their right of free speech or right to petition the government. Yatvin v. Madison Metro.
Sch. Dist., 840 F.2d 412, 420 (7th Cir. 1988) (noting that “[t]he First Amendment
retaliation concept applies only to public employment, since private employers are not
subject to the amendment”); Cantrell, 849 N.E.2d at 492 (declaring that Section 9 only
restrains government actors and “[a] termination by a private employer, therefore, can
have no Section 9 implications”).15

In his response to UL’s first motion to dismiss, Mr. Ryan states that his claim to a
public policy exception arising from his right and duty to report occupational safety
hazards was not based on rights and duties arising from statutory workplace safety
laws. (Pl.’s First Resp. 23.) Laws such as the Occupational Safety and Health Act
generally provide their own remedial schemes. See 29 U.S.C. § 660(c)(2). Such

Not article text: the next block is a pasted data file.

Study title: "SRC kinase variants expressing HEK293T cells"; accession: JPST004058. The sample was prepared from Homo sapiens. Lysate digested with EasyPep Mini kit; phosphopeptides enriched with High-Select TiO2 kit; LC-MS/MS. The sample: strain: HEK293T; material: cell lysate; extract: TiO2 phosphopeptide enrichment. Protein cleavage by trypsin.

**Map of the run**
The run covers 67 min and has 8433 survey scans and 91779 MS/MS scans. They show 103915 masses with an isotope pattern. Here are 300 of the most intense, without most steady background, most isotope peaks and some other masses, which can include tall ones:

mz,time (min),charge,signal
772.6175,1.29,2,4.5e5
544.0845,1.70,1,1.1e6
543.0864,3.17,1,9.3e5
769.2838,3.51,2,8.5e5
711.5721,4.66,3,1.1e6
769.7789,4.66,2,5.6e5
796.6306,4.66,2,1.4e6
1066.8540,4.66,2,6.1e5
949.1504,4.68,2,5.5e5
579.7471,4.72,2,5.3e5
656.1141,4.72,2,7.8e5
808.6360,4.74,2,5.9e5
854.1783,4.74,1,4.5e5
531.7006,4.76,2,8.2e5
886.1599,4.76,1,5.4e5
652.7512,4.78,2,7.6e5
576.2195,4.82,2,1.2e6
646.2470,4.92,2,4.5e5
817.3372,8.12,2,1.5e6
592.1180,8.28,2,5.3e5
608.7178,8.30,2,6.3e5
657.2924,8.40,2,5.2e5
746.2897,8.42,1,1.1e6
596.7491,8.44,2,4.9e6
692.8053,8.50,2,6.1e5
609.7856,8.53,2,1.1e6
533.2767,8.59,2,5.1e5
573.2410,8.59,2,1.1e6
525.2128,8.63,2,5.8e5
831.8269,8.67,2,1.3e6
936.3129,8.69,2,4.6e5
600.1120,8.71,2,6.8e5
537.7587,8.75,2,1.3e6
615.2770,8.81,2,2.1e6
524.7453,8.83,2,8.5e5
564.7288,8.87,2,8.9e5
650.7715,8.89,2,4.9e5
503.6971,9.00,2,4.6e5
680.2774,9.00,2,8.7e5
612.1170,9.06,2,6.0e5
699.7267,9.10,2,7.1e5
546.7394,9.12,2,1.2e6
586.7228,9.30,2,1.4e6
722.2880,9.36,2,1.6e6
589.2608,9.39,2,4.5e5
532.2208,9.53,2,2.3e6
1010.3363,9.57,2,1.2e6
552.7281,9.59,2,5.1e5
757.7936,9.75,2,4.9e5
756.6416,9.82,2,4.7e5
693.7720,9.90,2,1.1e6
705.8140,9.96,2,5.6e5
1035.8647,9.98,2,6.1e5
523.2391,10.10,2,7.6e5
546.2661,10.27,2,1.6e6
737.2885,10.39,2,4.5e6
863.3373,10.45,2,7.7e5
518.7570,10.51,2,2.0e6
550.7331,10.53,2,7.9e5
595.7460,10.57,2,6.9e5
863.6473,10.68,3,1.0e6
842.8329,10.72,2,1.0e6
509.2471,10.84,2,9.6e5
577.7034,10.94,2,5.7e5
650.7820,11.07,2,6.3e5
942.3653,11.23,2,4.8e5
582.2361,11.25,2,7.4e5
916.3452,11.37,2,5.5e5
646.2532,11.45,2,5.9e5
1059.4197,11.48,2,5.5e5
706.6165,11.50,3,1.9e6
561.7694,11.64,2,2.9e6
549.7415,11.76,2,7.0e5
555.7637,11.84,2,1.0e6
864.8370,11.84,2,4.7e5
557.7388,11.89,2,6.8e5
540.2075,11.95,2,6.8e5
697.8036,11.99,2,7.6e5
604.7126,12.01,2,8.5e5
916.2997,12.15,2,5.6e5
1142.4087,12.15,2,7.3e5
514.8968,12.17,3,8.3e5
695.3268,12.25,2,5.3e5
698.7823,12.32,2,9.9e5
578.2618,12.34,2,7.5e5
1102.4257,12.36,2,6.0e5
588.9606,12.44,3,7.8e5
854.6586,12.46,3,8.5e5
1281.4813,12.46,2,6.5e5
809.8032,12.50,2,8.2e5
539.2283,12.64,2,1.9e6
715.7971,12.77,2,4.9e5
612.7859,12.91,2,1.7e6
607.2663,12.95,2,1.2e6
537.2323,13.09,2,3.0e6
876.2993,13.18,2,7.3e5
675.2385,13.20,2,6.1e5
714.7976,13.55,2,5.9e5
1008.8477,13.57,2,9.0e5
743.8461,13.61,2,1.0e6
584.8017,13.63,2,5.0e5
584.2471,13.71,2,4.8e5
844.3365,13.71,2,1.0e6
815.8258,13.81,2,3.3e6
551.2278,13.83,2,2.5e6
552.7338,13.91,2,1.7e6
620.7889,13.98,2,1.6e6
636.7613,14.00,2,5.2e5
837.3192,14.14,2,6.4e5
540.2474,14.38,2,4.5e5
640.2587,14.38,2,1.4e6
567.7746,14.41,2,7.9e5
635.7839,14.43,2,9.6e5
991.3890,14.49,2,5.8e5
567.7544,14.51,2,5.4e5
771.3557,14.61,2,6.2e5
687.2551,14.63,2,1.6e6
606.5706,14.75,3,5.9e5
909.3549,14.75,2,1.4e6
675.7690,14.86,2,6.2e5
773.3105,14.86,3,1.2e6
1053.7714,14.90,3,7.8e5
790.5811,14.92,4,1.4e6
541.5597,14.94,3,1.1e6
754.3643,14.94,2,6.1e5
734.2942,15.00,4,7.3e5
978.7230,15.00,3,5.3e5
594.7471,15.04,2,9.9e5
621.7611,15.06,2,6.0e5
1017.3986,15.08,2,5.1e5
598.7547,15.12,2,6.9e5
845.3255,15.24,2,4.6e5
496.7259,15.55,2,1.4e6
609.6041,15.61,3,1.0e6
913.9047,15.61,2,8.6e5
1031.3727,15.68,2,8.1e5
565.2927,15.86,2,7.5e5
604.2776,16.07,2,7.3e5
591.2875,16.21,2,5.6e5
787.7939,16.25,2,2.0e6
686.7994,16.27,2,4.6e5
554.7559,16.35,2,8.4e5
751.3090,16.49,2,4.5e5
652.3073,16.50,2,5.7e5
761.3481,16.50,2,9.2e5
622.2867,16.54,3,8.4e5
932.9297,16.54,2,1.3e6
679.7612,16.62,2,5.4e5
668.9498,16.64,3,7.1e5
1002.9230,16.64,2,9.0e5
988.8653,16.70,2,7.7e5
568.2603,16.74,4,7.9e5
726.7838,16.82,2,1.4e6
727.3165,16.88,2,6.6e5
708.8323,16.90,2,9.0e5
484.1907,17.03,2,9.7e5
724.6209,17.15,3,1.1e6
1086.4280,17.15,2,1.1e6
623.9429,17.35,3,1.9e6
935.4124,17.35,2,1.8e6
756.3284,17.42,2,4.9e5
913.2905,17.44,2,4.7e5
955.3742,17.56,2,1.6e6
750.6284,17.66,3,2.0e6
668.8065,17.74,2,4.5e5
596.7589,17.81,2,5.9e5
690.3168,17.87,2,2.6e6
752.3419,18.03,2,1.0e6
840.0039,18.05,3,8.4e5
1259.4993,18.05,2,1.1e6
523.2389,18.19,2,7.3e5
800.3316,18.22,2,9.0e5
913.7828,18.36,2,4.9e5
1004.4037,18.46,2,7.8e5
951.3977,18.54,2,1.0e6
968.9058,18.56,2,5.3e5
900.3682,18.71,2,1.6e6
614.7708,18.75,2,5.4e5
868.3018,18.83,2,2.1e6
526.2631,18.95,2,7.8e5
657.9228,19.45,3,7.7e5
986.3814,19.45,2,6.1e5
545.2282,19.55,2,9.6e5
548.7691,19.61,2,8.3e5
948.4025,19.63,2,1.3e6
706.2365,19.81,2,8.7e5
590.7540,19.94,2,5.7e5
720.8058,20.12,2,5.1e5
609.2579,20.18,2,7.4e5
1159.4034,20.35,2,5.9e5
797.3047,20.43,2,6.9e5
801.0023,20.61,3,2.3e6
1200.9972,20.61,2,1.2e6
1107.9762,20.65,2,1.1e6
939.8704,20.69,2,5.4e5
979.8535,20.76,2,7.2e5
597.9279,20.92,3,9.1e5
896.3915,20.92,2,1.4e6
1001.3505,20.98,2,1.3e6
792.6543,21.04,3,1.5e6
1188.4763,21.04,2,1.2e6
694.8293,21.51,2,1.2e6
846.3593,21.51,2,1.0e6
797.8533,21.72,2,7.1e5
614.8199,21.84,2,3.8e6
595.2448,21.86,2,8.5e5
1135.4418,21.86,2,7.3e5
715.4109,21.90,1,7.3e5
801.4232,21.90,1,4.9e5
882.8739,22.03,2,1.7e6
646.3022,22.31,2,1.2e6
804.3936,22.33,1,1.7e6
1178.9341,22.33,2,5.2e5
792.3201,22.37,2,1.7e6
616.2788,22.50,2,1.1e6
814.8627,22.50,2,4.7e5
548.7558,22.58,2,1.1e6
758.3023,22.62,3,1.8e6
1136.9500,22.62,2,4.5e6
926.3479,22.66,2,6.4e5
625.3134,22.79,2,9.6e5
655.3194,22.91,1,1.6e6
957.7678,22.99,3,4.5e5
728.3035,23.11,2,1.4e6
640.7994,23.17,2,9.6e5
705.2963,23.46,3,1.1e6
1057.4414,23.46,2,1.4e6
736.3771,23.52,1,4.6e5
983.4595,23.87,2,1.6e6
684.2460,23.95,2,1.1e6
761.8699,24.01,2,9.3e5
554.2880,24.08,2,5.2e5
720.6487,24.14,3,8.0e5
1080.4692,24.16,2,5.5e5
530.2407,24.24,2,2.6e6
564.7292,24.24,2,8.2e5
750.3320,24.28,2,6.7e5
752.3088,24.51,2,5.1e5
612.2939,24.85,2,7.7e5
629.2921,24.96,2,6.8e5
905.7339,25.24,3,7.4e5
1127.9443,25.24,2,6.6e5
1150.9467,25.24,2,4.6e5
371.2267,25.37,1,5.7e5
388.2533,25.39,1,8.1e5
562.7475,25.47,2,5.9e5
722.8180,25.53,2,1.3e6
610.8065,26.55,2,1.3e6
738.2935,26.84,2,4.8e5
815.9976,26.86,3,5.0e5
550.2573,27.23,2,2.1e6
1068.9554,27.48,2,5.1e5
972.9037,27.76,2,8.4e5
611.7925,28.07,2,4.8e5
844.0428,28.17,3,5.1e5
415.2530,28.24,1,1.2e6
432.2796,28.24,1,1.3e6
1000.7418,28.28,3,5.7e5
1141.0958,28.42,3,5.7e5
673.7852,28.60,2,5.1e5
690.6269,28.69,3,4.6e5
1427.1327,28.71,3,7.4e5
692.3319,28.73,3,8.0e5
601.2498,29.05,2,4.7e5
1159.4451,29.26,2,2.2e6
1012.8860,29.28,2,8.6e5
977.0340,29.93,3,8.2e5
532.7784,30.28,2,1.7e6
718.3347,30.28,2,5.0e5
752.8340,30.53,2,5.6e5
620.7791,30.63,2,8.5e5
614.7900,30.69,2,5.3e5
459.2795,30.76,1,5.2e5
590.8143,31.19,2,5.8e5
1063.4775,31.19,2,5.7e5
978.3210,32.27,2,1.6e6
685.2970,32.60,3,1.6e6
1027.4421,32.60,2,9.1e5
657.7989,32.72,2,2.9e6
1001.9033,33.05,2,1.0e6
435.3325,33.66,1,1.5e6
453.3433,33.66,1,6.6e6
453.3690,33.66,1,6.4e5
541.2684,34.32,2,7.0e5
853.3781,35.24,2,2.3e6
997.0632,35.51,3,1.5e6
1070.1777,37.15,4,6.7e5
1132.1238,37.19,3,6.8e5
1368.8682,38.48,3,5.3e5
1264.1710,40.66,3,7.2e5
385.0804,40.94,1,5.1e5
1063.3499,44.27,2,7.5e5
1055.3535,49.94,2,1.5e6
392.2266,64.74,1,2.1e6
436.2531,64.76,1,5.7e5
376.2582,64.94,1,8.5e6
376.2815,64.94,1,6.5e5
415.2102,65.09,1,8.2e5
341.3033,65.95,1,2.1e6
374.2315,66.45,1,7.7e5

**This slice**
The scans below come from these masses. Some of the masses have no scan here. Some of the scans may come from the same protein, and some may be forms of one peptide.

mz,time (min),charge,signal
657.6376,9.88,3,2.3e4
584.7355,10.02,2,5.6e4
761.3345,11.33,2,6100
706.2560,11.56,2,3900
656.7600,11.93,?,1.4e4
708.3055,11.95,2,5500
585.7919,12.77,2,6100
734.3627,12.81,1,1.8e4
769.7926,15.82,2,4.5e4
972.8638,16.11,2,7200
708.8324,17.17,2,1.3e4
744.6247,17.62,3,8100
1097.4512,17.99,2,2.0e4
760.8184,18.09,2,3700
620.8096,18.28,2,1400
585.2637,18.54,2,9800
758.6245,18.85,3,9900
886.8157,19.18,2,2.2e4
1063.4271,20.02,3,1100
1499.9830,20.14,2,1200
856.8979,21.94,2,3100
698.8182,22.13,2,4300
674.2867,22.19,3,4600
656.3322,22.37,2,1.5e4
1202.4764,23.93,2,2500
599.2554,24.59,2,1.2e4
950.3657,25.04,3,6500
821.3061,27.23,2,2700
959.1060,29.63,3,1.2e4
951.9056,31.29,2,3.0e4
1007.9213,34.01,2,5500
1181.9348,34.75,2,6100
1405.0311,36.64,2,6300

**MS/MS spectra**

schemes make a public policy exception in such circumstances unnecessary. See
Groce v. Eli Lilly & Co., 193 F.3d 496, 504 (7th Cir. 1999) (holding that employee did not
state a cognizable claim under the public policy exception when he did not pursue a
statutory remedy for discharge in retaliation for reporting violations of the Indiana
Occupational Safety and Health Act). Mr. Ryan asserts rather that these claims also
arise from his rights and duties under the First Amendment and the Indiana

15 Section Nine of Article One of the Indiana Constitution reads: “No law shall be passed,
restraining the free interchange of thought and opinion, or restricting the right to speak, write, or
print, freely, on any subject whatever: but for the abuse of that right, every person shall be
responsible.”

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Constitution. (Pl.’s First Resp. 23.) As stated above, these are general rights and
duties that do not restrict a private employer’s right to fire an employee.